“Am I a hypochondriac?” It’s a question I hear with quite some regularity, almost never from people who suffer from bona fide anxiety disorders related to their health. No, the fact that all you have is a simple upper respiratory infection -- the common cold -- instead of a potentially lethal strain of H1N1 avian flu does not qualify. Not when your response to my reassurance is relief. That’s completely appropriate, and ...

Read more...

On the face of it, the phone call was relatively innocent.  A family member was confused about the test I scheduled.  Apparently the lab refused to draw the blood.  When I inquired why, I was informed that the patient hadn't been fasting.  I calmly explained to the daughter that fasting was not necessary.  Recent studies had shown little effect on lipid panel results and I was using the glycosylated hemoglobin ...

Read more...

Part of a series. Employers have seen their health care costs rise dramatically over the years. To compensate, they have expected employees to pay an increasing portion of the health care insurance premium, expected employees to pay significant co-pays with each physician visit and have purchased policies that restrict individuals to a narrow network of doctors and hospitals. Largely these have not worked. They have offset some of the expenditures but ...

Read more...

Test your medicine knowledge with the MKSAP challenge, in partnership with the American College of Physicians. A 32-year-old man is evaluated for a 3-day history of productive cough, sore throat, coryza, rhinorrhea, nasal congestion, generalized myalgia, and fatigue. His sputum is slightly yellow. His two children (ages 3 years and 1 year) had similar symptoms 1 week ago. He is a nonsmoker and has no history of asthma. On ...

Read more...

One of the most important tricks of the trade that I learned in medical school was what some might have considered a little throwaway bit of advice. During my psychiatry clinical rotation the preceptor advised that, when applying the stethoscope to the patient’s back, one should rest the other hand gently on his or her shoulder. Human touch was important. It would relax the patient and convey subconsciously a sense of ...

Read more...

If a doctor doesn’t do excess testing, he isn’t going to be able to live An excerpt from Doctored: The Disillusionment of an American Physician. After the blowup with Rajiv, I committed myself to changing my standoffish ways. Rajiv had been urging me for some time to meet socially with his physician friends in a relaxed atmosphere away from the hospital, and so there I was a few weeks later at a doctors’ party in Manhasset, a tony ...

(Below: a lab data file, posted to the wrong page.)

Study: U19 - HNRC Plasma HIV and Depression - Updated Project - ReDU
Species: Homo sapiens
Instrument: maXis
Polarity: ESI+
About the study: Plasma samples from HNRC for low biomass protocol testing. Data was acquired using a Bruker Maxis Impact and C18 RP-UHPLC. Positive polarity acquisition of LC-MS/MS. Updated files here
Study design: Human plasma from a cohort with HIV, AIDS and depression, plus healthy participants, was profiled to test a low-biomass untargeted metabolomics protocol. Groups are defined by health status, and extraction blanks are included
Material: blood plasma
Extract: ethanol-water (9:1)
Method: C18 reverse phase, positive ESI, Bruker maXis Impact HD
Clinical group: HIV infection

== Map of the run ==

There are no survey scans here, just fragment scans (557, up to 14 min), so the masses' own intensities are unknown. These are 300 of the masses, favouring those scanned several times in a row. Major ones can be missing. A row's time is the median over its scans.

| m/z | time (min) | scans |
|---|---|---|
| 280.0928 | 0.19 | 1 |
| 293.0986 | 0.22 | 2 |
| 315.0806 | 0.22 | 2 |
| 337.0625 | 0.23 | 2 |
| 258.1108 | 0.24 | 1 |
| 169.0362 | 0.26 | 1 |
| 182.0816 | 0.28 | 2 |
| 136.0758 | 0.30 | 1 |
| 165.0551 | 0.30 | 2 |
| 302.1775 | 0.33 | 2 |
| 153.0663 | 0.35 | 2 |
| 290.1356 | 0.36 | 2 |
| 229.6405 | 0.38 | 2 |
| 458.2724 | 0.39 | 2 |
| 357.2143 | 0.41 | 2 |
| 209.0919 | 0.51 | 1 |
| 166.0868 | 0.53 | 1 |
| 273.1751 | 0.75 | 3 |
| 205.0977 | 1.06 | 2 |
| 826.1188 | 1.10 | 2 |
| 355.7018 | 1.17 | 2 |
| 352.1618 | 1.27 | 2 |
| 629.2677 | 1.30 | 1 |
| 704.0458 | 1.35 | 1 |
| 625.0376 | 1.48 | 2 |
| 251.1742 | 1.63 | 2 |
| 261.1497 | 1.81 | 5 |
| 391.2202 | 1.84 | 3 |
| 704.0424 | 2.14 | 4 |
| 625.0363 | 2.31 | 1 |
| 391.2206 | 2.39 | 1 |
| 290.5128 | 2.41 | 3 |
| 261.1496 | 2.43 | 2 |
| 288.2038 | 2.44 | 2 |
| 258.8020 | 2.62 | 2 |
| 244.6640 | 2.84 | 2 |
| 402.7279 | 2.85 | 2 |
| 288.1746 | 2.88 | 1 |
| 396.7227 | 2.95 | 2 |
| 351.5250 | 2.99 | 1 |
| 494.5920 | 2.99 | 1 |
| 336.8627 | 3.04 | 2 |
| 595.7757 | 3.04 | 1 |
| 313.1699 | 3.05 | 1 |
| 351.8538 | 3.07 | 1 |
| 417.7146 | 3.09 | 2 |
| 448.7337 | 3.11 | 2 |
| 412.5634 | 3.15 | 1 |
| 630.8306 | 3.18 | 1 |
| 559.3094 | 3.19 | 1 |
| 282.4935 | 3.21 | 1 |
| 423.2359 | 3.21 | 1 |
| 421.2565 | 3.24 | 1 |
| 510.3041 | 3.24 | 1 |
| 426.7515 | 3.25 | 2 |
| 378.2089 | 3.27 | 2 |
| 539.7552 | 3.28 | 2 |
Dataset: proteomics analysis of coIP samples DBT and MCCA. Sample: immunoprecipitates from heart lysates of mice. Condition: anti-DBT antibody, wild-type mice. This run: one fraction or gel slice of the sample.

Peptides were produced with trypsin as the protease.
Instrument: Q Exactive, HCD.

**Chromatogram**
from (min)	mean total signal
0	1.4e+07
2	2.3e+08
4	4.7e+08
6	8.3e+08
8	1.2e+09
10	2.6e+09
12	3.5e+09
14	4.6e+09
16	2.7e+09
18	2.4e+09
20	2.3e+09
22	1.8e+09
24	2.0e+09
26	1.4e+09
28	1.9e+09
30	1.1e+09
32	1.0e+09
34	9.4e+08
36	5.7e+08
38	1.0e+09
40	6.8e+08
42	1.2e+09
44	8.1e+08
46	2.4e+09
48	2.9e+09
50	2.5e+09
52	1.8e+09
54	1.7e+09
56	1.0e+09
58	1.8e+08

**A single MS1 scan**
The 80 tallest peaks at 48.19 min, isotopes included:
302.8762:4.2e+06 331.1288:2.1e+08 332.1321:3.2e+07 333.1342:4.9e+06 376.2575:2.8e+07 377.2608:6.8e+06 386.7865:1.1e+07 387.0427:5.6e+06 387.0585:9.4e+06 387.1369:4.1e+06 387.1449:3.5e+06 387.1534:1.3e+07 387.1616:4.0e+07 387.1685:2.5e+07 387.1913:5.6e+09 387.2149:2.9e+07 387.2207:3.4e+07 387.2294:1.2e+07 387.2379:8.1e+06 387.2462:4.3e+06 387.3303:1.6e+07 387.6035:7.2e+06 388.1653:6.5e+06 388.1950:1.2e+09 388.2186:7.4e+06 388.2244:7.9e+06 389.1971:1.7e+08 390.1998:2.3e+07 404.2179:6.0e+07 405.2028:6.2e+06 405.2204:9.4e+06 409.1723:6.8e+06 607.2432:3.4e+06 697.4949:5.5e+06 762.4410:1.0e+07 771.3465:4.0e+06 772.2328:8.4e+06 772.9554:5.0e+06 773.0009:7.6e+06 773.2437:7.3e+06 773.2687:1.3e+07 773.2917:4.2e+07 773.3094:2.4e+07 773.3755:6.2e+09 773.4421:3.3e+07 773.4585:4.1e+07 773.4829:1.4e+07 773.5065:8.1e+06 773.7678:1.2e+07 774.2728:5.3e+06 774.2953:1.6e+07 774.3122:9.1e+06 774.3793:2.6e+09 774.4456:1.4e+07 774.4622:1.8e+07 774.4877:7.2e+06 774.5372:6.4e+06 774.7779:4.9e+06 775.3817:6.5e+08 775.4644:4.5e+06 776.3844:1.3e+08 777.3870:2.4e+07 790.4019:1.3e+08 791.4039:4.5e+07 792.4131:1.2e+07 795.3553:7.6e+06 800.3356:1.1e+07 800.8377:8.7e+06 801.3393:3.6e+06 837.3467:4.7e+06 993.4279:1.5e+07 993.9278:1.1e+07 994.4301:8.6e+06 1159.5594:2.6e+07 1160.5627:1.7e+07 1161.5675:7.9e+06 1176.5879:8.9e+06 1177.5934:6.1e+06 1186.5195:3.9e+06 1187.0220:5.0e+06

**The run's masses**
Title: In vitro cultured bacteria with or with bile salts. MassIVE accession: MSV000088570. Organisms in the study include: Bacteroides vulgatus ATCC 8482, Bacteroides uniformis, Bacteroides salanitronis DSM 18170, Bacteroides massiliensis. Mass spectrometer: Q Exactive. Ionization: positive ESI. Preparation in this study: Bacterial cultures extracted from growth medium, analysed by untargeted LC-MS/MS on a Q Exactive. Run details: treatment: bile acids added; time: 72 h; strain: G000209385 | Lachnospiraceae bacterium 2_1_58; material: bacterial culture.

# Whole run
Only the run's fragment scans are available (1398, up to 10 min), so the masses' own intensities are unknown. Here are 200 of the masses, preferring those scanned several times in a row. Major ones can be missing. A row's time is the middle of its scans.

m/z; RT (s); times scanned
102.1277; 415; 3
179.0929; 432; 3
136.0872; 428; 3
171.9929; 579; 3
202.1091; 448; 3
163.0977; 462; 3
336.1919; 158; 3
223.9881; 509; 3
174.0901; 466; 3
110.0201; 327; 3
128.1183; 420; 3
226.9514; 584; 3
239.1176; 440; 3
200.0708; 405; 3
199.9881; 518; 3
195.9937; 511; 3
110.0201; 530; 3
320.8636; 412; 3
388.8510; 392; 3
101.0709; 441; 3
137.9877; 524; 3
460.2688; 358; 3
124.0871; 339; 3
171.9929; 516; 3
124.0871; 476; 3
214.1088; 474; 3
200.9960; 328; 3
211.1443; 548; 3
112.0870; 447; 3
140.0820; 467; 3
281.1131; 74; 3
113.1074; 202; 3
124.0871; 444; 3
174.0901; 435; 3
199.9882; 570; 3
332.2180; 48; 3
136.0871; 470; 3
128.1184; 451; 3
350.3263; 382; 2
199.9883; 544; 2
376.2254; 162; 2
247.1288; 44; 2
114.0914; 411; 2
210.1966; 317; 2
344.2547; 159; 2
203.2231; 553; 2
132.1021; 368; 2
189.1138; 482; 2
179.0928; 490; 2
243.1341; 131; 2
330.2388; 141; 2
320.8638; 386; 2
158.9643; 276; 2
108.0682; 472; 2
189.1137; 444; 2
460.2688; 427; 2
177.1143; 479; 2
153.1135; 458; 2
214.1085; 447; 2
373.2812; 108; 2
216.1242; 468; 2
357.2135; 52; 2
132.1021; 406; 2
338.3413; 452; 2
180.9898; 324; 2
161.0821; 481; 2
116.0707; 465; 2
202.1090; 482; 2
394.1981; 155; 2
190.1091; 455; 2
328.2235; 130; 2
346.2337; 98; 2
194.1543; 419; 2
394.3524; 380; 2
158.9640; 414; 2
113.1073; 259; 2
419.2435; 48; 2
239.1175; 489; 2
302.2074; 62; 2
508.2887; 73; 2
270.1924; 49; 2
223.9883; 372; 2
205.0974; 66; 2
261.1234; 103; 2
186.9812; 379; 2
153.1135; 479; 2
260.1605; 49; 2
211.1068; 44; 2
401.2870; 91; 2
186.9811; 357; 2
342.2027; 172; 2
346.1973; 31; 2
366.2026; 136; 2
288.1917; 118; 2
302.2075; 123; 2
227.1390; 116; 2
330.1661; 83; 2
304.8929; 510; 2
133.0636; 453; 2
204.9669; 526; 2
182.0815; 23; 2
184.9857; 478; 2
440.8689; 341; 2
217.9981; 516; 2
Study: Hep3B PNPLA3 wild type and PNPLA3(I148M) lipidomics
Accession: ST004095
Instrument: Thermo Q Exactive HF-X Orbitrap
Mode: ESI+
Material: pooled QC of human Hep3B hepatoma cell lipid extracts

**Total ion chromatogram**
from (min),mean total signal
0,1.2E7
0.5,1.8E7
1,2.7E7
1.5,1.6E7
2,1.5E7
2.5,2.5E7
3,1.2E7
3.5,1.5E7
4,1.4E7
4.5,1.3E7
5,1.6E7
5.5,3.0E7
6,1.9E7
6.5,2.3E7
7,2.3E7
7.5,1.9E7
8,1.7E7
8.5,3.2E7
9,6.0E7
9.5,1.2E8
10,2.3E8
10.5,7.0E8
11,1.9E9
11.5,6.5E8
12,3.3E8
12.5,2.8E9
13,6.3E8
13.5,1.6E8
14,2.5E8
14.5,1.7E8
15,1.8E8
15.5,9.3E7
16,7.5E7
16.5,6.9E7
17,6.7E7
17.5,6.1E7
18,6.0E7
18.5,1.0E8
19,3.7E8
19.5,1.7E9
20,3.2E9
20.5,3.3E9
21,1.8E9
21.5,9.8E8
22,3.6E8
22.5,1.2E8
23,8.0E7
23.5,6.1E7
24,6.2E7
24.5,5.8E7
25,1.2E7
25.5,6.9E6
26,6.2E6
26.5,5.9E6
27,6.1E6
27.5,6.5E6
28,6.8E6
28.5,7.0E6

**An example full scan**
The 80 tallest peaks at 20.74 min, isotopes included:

Read more...

When you feel yourself sinking deeper into a bad case of physician burnout, finding a way out can feel daunting, if not impossible. But it doesn’t have to. I believe recovering from burnout begins when you start taking small, purposeful steps in a new direction. I recommend you start by getting a handle on your work-life balance. Do you balance the time and energy you spend at work with the time and energy ...

Read more...

The state stopped by to see us the other day. Wow, that sounds ominous. No, really, I mean it felt like the entire Empire State: multiple people from multiple offices of New York state government, department of health, office of compliance this, oversight that, all with a vested interest in how things have been going (i.e., how we have been spending their money) in our patient-centered medical home resident pilot program. A few ...

Read more...

Hard truths: Dispelling 10 health care myths 1. Most physicians are intellectually gifted and therefore rarely make mistakes. Perhaps Hollywood is to blame for this misconception, or maybe we simply find comfort in believing that exceptionally brilliant diagnosticians abound. Either way, I wish it weren’t a myth. But the truth is that the vast majority of physicians are average in virtually every way. Despite all claims to the contrary, ...

Read more...

Between paternalism and servility: A balance physicians must straddle Even today there are patients who leave diagnosis and treatment entirely to their doctors.  They make no effort to inform themselves about their illness or chart their own course; they do whatever their doctors advise.  Once the norm, this passive, willfully naive attitude has withered in the face of a multigenerational attitude shift, coupled with the wealth of medical information at hand today. Direct-to-consumer drug ads on television, online peer support, medical websites ...

Read more...

Most Popular